May 14, 2015

New Exhibition Opens at NYHS

"richard kiley"

The Hirschfeld Century: The Art of Al Hirschfeld


On May 22nd, visitors will have the once in a lifetime chance to walk through and observe the Hirschfeld Century more or less as it unfolded in a new exhibition at the New York Historical Society.  Three years in the making, this new show brings together some of Hirschfeld’s greatest works, as well as a number of pieces that audiences have not seen since they were first published. More than half of the show are drawings, paintings and prints that have never been exhibited before, and will prove to be a revelation for the hardiest of Hirschfeld admirers.

Of course, there will be many classic drawings: Guys and Dolls (1950), Fiddler on the Roof (1964), his last drawing for the New York Times, published just weeks before his death, of Tommy Tune (2002). In addition there will a selection of his classic color covers for TV Guide, film posters, sketchbooks, newspaper clippings and printed ephemera that help tell how Hirschfeld both recorded and defined so much of American popular culture during his remarkably active eighty-two year career.

There are early, pre-caricature works of David and Myron Selznick, who worked with Al at Selznick Pictures in the early part of the Twenties, and classic final works of The Philadelphia Orchestra, Hairspray, and The Sopranos. This will be the first time viewers can see the original drawing of the premiere production of Long Day’s Journey Into Night (1956) alongside a drawing of the same show from 1988. Jason Robards appears in both. In the first as the dissolute alcoholic son, and in the latter as the patriarch of the Tyrone clan.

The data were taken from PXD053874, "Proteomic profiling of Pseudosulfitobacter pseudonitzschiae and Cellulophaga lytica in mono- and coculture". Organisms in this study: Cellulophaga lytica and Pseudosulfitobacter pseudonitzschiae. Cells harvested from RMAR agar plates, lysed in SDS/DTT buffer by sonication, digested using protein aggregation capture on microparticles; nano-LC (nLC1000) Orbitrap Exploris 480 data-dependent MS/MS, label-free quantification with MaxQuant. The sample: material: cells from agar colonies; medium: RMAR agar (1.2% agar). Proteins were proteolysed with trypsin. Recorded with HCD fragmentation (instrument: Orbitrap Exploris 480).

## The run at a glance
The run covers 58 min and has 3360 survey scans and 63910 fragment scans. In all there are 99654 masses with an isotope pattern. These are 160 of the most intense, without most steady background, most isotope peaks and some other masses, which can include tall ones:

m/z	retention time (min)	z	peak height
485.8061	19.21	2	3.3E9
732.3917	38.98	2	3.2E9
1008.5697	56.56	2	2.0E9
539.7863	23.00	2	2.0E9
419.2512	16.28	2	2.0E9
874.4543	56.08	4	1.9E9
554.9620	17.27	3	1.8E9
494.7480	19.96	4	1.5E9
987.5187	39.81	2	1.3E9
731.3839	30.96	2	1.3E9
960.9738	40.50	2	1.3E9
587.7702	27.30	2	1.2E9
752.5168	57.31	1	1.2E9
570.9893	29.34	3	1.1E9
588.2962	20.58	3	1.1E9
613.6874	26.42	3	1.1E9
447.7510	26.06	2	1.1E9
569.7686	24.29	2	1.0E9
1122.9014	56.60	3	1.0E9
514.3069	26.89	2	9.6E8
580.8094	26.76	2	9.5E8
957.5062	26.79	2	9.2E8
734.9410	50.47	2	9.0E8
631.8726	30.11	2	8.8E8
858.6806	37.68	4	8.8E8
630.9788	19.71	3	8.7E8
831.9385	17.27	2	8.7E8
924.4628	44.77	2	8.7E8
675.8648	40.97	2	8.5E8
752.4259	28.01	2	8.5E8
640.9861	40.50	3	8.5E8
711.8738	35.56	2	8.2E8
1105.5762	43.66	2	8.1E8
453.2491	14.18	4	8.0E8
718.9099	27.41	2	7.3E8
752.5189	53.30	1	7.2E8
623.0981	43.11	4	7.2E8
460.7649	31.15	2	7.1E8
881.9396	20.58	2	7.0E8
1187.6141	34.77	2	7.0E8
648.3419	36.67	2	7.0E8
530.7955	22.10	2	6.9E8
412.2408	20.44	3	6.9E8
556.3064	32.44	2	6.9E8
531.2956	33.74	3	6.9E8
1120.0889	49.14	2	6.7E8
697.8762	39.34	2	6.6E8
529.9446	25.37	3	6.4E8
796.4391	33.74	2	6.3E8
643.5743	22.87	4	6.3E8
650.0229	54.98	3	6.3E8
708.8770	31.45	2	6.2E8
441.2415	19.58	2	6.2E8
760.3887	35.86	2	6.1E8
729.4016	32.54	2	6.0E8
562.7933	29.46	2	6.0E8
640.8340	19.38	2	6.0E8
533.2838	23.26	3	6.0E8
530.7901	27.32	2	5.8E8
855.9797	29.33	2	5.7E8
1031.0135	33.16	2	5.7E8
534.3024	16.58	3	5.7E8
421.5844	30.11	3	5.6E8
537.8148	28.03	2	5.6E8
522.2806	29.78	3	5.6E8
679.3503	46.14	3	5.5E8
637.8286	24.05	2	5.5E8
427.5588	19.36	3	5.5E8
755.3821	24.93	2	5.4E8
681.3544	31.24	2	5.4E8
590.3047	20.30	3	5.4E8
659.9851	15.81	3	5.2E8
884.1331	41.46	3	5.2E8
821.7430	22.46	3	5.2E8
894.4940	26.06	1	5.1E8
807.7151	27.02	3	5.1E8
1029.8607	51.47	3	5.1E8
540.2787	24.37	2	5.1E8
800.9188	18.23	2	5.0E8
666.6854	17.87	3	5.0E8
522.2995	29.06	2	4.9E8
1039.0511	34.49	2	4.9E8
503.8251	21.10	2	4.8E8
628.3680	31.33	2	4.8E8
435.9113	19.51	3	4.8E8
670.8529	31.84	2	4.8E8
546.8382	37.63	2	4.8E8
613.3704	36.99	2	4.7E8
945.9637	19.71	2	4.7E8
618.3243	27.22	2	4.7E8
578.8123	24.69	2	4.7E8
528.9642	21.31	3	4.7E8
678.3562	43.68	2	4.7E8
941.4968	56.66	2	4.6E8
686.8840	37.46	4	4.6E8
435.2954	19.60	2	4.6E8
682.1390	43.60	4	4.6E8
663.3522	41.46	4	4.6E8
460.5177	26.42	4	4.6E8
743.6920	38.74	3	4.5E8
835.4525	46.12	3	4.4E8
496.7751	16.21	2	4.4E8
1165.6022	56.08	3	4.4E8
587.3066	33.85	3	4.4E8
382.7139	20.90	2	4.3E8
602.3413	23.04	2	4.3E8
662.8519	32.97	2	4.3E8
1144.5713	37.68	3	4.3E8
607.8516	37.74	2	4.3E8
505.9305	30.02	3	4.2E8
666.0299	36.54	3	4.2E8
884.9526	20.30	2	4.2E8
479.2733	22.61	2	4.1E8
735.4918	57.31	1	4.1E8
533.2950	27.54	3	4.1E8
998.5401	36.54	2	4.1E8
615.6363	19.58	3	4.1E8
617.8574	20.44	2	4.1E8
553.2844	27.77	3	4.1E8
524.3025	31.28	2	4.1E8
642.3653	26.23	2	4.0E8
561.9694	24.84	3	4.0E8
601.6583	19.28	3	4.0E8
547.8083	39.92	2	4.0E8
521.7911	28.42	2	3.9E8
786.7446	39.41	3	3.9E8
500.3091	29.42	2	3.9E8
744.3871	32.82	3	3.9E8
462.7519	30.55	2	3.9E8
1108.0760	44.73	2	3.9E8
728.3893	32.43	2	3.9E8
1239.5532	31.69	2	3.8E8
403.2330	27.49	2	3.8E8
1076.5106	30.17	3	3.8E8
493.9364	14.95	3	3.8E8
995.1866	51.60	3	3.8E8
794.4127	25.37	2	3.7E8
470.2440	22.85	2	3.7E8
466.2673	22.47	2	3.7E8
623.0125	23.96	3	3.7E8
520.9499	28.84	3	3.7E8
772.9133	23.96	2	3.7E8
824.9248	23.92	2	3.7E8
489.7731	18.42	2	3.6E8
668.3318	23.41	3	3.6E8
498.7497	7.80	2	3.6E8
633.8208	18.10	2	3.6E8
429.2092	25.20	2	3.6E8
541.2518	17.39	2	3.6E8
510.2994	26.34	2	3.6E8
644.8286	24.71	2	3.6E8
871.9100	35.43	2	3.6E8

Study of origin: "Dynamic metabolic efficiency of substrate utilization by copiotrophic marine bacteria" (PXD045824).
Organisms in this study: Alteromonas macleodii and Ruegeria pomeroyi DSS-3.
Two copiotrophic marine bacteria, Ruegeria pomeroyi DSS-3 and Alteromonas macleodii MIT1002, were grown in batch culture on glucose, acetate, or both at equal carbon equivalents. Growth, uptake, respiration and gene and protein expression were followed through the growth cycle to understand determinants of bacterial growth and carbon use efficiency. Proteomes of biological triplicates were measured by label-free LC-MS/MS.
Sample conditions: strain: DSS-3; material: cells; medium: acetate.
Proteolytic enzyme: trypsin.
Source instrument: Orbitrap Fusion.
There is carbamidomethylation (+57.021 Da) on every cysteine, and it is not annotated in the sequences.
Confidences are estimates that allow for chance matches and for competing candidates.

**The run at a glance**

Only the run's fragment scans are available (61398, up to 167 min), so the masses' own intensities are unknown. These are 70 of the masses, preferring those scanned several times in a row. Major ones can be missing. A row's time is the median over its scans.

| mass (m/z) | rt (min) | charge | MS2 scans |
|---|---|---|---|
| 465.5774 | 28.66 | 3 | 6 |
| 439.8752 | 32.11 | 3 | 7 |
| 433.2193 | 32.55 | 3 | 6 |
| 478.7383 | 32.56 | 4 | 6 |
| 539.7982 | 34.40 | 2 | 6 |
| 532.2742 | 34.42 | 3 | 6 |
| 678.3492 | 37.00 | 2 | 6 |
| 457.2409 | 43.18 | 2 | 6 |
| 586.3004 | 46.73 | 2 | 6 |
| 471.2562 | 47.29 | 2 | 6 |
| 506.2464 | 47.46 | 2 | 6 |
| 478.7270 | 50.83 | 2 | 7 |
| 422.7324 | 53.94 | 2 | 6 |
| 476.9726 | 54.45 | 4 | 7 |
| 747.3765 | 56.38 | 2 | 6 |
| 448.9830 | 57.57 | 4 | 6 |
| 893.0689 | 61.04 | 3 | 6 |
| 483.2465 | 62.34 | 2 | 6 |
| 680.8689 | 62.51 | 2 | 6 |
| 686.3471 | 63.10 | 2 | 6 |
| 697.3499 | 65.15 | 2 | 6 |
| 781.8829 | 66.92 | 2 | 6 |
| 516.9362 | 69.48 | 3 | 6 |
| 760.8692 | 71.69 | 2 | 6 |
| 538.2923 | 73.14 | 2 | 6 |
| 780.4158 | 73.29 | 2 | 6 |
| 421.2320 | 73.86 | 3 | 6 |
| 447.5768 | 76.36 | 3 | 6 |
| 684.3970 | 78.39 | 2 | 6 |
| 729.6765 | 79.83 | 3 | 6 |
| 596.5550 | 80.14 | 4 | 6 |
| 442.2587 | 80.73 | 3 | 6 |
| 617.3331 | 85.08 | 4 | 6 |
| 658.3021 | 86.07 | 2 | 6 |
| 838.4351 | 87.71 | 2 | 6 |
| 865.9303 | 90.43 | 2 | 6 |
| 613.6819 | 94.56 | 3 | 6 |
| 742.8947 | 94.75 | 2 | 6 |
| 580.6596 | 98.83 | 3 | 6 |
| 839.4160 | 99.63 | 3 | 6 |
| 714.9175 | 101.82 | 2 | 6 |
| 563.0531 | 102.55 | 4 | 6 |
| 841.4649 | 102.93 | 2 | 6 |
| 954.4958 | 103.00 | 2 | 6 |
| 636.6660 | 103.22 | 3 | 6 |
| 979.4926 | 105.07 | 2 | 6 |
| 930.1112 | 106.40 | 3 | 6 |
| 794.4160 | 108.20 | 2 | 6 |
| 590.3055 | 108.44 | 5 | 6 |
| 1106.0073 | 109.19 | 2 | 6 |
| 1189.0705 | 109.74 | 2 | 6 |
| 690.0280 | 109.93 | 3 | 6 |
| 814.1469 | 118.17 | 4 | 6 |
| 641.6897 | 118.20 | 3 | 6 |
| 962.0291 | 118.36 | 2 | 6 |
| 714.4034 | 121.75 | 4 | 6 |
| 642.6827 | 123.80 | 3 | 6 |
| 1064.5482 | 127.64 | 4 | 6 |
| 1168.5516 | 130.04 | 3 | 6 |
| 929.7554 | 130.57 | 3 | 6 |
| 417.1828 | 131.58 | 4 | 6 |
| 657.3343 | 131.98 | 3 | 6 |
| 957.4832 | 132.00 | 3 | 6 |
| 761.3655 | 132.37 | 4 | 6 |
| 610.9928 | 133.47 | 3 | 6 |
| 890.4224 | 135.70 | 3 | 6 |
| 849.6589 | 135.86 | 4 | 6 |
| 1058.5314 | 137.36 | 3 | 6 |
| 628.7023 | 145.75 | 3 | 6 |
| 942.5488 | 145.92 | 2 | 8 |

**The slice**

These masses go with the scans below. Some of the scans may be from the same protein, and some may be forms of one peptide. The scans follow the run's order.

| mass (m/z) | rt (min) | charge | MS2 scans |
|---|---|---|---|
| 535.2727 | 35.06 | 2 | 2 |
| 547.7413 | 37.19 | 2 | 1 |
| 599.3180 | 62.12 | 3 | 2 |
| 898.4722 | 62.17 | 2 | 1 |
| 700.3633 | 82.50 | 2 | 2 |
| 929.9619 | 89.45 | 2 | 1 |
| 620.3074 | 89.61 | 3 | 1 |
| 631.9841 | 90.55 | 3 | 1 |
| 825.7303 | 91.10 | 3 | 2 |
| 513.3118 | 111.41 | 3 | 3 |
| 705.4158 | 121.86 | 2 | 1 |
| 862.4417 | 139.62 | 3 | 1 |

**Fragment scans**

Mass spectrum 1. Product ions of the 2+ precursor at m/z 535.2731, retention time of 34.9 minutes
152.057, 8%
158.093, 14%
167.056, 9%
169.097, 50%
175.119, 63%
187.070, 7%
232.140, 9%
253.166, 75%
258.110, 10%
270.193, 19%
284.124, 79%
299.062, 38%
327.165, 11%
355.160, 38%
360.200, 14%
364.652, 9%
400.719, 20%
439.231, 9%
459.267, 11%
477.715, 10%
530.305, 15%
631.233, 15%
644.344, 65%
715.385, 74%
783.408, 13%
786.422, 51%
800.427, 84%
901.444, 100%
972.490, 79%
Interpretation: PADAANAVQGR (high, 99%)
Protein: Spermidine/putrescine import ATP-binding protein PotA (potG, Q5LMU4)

Near the end of the show is a video viewing area where visitors can see the first short film on Hirschfeld that Susan Dryfoos made before she embarked on making the Oscar nominated The Line King documentary, as well as a clip from Disney’s Fantasia/2000 of “Rhapsody in Blue” in which are the characters in the piece are based on Hirschfeld drawings. The exhibition ends with images of Broadway today as seen by Hirschfeld.

Organized by Louise Kerz Hirschfeld and curated by David Leopold, the show was designed and created by the Historical Society. Don’t miss the only stop of this landmark exhibition. On view through October 12th. Click here for more information about the show and related events.